When He Who Is In Personal Crisis was a child, he lost his father to cancer. He was at that age that psychologists say is "critical", in that he was old enough to know what was going on but not old enough to understand it. He remembers, therefore, one of the last times he saw his dad, with his mom standing at the hospital room door. His dad was at the very end, and he couldn't say much, so He Who Is In Personal Crisis crawled up on the bed with him, hugged him and said the last thing he would ever say to him: "Don't worry, I like you more than I like Mom."
As he told me this story out of the blue, over dinner at an Italian restaurant roughly two years ago, I sobbed openly at our table. The statement is funny, yes; but I thought of him as a child, so scared and confused and sad, and I could hardly control myself. I thought of the emotional and psychological scars that that experience had left on him, and what a tragedy it is that he has left only a handful of what must be painful memories of the man he loved more than anyone or anything in the world. I thought of the effects his father's death still has on him and the fact that he chose to share his last memory of his dad with me only after we'd known each other six years. I cried that he still hurts so deeply. And I cursed the fact that life isn't fair.
In the summer of 2003, He Who Is In Personal Crisis' mother was diagnosed with cancer as well. This coincided with the beginning of our relationship, and I was only vaguely aware that he was being rocked by another crisis. Once while we were on the phone he hung up abruptly and didn't call for days. And I didn't understand it. It wasn't until weeks later that he told me he had walked into the house while on the phone with me and seen his mother for the first time without any hair. It was the first visual confirmation he had that she, too, was really sick.
This summer her cancer took a turn for the worst. And, again, so did our relationship. The woman who's successfully fought against the disease that has riddled her body for eight years has all but lost that battle. And this has profoundly changed He Who Is In Personal Crisis. Because when he was a child and he lost his father, he was too young to fully comprehend what this would mean for him. The effects of that childhood trauma remain. But at 31, he is all too aware of how this will affect him. What it means that she has gone on Hospice. Because he's the one who's holding her hand, administering her care, taking care of her financial and legal affairs, and staying by her side every moment he can. It's been an excruciating journey for the both of them. And I'm proud of how they're handling what is an immensely painful situation, particularly given that 25 years ago she lost her husband and he lost his dad in a similar fashion. But I hate that they've had to deal with it.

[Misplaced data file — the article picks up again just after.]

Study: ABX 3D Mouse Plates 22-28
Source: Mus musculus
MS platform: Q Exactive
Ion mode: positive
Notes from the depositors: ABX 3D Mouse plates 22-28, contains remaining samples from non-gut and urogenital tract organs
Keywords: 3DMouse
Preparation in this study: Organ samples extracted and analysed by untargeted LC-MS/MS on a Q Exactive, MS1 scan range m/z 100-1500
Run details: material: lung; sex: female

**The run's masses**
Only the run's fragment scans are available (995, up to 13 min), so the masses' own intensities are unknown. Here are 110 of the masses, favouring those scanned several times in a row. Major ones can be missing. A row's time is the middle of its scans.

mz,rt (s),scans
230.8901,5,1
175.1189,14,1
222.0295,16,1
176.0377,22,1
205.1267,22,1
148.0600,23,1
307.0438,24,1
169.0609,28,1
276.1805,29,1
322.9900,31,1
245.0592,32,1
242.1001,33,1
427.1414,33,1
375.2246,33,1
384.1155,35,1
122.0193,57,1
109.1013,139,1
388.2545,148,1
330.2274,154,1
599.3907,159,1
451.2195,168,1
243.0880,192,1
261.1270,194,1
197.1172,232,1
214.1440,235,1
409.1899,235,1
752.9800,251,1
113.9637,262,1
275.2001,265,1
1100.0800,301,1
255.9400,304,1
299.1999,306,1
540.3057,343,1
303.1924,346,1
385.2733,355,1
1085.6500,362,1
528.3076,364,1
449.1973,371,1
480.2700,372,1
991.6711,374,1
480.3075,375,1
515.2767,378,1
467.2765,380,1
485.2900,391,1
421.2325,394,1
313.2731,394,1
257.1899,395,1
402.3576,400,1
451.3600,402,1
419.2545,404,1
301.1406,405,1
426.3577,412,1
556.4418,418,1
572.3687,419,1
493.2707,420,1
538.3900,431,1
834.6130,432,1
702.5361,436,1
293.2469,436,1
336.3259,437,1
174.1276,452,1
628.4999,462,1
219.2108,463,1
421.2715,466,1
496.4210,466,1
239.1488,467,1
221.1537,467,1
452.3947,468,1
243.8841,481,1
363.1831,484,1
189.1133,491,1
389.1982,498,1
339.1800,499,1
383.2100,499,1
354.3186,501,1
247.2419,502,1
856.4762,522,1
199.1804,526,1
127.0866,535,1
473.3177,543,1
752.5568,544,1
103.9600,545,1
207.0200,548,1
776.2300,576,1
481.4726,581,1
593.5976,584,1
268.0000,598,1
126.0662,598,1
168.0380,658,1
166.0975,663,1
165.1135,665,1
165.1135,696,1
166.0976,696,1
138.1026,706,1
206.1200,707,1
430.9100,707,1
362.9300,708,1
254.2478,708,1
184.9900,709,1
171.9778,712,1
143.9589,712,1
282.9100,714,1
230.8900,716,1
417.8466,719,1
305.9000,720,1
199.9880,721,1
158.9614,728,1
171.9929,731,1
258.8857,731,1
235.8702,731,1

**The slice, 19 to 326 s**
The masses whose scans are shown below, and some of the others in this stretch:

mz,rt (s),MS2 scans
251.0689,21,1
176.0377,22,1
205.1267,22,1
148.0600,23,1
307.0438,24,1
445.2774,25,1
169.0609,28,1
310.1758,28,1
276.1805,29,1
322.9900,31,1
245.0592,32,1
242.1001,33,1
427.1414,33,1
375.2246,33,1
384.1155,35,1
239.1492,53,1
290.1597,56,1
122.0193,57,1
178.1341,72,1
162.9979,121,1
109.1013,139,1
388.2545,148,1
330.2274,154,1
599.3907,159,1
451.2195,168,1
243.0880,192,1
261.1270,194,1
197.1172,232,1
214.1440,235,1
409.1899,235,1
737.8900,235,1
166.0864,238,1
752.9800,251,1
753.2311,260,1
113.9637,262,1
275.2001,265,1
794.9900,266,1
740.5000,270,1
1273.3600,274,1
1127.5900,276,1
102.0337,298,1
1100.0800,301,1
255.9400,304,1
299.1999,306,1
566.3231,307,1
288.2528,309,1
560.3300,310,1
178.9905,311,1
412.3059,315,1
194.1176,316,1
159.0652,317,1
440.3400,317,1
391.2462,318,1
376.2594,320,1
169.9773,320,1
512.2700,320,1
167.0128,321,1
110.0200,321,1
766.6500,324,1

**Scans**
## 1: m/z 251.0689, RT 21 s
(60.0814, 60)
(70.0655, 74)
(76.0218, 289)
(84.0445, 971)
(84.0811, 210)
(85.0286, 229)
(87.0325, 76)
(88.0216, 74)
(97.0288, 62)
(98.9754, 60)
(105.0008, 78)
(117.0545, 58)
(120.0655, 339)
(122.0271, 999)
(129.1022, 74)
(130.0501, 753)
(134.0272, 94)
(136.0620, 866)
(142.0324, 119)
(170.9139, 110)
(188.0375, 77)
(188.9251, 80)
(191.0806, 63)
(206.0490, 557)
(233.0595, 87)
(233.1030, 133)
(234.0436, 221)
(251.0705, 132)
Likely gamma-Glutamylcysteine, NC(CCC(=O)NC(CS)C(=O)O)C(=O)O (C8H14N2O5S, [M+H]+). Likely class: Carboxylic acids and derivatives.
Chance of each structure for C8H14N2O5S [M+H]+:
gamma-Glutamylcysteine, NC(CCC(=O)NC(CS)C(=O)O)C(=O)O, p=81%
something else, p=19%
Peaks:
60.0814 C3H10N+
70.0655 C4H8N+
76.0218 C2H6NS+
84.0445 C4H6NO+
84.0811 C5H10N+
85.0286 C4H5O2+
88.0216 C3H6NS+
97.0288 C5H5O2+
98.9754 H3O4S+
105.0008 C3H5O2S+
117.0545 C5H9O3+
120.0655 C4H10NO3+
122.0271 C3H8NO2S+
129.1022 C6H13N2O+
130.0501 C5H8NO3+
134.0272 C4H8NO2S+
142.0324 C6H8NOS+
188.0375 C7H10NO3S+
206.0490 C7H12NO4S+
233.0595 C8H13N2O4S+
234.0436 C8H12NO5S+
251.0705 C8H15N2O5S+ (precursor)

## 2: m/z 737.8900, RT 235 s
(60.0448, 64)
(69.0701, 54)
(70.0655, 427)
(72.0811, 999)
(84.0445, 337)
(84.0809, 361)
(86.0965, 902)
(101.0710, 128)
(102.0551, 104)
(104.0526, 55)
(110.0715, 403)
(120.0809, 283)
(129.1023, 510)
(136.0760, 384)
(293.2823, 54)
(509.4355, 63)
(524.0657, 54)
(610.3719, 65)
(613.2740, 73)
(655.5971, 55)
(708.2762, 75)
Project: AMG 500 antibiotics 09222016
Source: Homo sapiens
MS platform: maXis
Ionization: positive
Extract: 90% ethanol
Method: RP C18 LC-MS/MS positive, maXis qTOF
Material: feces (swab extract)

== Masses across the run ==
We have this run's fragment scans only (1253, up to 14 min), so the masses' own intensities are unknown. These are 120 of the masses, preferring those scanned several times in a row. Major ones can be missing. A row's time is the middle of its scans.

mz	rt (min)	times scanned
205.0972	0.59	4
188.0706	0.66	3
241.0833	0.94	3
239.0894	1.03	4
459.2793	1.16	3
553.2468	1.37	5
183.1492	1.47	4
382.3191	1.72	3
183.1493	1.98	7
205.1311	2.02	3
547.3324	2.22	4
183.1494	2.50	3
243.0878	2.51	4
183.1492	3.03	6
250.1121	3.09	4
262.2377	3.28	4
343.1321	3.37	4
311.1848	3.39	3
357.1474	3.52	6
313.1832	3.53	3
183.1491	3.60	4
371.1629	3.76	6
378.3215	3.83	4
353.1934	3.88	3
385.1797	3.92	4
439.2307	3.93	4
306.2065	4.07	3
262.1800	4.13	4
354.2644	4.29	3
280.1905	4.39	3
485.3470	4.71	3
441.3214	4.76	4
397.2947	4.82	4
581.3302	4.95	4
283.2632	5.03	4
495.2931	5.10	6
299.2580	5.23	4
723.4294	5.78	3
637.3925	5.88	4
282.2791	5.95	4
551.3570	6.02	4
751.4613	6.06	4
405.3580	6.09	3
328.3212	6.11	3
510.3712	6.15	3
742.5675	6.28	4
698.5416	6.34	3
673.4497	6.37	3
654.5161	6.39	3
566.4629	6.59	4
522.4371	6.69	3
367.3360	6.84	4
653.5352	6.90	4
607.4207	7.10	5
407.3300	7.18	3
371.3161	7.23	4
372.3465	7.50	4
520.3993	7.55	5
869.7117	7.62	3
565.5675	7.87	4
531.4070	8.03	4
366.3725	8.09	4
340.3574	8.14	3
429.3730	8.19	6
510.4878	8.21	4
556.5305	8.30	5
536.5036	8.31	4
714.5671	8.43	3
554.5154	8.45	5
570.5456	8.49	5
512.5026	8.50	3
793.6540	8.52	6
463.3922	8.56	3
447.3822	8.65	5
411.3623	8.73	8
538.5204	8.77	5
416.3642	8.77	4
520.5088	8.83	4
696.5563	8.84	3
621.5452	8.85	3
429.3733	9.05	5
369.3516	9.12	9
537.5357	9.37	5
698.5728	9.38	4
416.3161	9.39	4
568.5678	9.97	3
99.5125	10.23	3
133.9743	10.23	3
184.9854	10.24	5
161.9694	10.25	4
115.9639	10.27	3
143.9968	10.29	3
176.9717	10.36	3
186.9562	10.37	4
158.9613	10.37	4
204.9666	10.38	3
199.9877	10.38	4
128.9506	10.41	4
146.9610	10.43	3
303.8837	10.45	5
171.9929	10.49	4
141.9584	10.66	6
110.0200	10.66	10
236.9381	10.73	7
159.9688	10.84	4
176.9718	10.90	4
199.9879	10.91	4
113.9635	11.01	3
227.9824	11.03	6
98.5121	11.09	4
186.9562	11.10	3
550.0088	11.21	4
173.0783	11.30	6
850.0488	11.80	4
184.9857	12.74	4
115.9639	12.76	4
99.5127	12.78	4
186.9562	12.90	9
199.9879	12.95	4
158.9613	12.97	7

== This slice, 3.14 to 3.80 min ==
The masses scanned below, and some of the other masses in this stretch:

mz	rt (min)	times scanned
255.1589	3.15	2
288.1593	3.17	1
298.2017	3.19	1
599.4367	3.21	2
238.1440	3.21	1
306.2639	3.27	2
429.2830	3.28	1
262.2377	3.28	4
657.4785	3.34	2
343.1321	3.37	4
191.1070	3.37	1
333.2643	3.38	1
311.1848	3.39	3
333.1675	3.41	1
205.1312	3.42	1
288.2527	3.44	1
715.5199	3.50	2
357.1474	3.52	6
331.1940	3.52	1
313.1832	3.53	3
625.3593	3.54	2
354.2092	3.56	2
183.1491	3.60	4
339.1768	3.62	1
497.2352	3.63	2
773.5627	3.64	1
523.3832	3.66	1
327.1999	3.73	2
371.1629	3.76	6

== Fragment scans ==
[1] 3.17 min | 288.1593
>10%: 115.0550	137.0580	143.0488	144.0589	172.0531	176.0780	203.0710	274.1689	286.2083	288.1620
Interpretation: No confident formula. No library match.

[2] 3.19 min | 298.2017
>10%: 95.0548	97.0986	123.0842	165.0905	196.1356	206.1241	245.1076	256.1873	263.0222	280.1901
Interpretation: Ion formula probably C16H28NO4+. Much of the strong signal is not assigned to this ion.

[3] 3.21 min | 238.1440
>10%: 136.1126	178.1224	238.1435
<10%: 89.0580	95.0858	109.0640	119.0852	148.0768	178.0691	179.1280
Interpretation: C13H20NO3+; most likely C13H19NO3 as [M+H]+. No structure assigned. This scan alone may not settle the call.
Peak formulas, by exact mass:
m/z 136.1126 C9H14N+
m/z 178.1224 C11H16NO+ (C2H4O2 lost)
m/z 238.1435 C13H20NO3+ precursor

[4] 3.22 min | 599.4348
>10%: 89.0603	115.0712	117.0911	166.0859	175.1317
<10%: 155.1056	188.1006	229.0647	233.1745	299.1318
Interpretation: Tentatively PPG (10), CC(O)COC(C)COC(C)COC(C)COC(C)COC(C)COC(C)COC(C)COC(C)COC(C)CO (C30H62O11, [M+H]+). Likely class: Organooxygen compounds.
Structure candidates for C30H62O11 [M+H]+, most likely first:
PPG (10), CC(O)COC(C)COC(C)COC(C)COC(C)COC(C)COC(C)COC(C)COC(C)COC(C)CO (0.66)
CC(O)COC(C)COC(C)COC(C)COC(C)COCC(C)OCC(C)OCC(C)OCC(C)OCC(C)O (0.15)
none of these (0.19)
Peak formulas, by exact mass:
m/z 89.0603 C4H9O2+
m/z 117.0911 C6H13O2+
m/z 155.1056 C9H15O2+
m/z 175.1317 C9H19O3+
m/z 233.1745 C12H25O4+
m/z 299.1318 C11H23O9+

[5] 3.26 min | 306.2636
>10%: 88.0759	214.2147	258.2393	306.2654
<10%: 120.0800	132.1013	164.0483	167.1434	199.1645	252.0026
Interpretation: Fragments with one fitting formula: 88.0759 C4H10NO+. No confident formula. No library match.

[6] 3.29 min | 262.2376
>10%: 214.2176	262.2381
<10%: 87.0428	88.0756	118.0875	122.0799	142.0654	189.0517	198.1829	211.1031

That's why I haven't left him, even when he's said that's what he's wanted: this is likely to be the very lowest point of his life, and we haven't been through all that we've been through for me to leave him at this juncture. To do so would be unconscionable. This isn't a normal ordeal, and I can't possibly treat it like it is. But that doesn't mean that it's always easy, because he's actively grieving, and grief isn't pretty. Sometimes I think too much about what I'm going through in the midst of this rather than what he is. What she is. What it must be like. And while I think it's human for me to feel that way, I'm also pretty deeply embarrassed by it.
This morning, however, on my way into the office I passed a throng of walkers affiliated with the Susan G. Komen 3-Day Walk for the Cure, and suddenly this event wasn't a nice idea in theory: it was personal to me. He Who Is In Personal Crisis' mother -- who I drank peppermint hot chocolate with last Christmas -- has ovarian cancer, but the message is the same: cancer is a violent, merciless killer, and we have to do something about it. I teared up at first, seeing all the women in their pink. But then I saw a man pushing an empty wheelchair on which a woman's named was inscribed, and that is when I suddenly and overwhelmingly lost it. I sobbed so violently that I had to sit down on the side of the street, my head in my hands. And I sobbed so long that I finally had to call my mother and have her calm me down before I could even finish my walk into the office.
I thought of the fact that there will be no parent for him to come home to for the holidays for the rest of his life. I thought of one of the decisions he has to make: to sell or keep his childhood home so far away. I imagined him pushing around an empty wheelchair. And I couldn't get past the knowledge that his heart is broken in so many places that it will never be the same again. Because it's never going to be okay that this is happening to either of them. It just isn't. And there is absolutely nothing any of us can do about it. My heart breaks for him.
When He Who Is In Personal Crisis told me that story two years ago -- about the last thing he said to his father, he said this: "My mom was standing at the door, so she might have heard me, but I didn't care. I meant it." It's clear that he wouldn't say that today. Because now she is the most important person in his world, and he's about to lose the most important person to him yet again.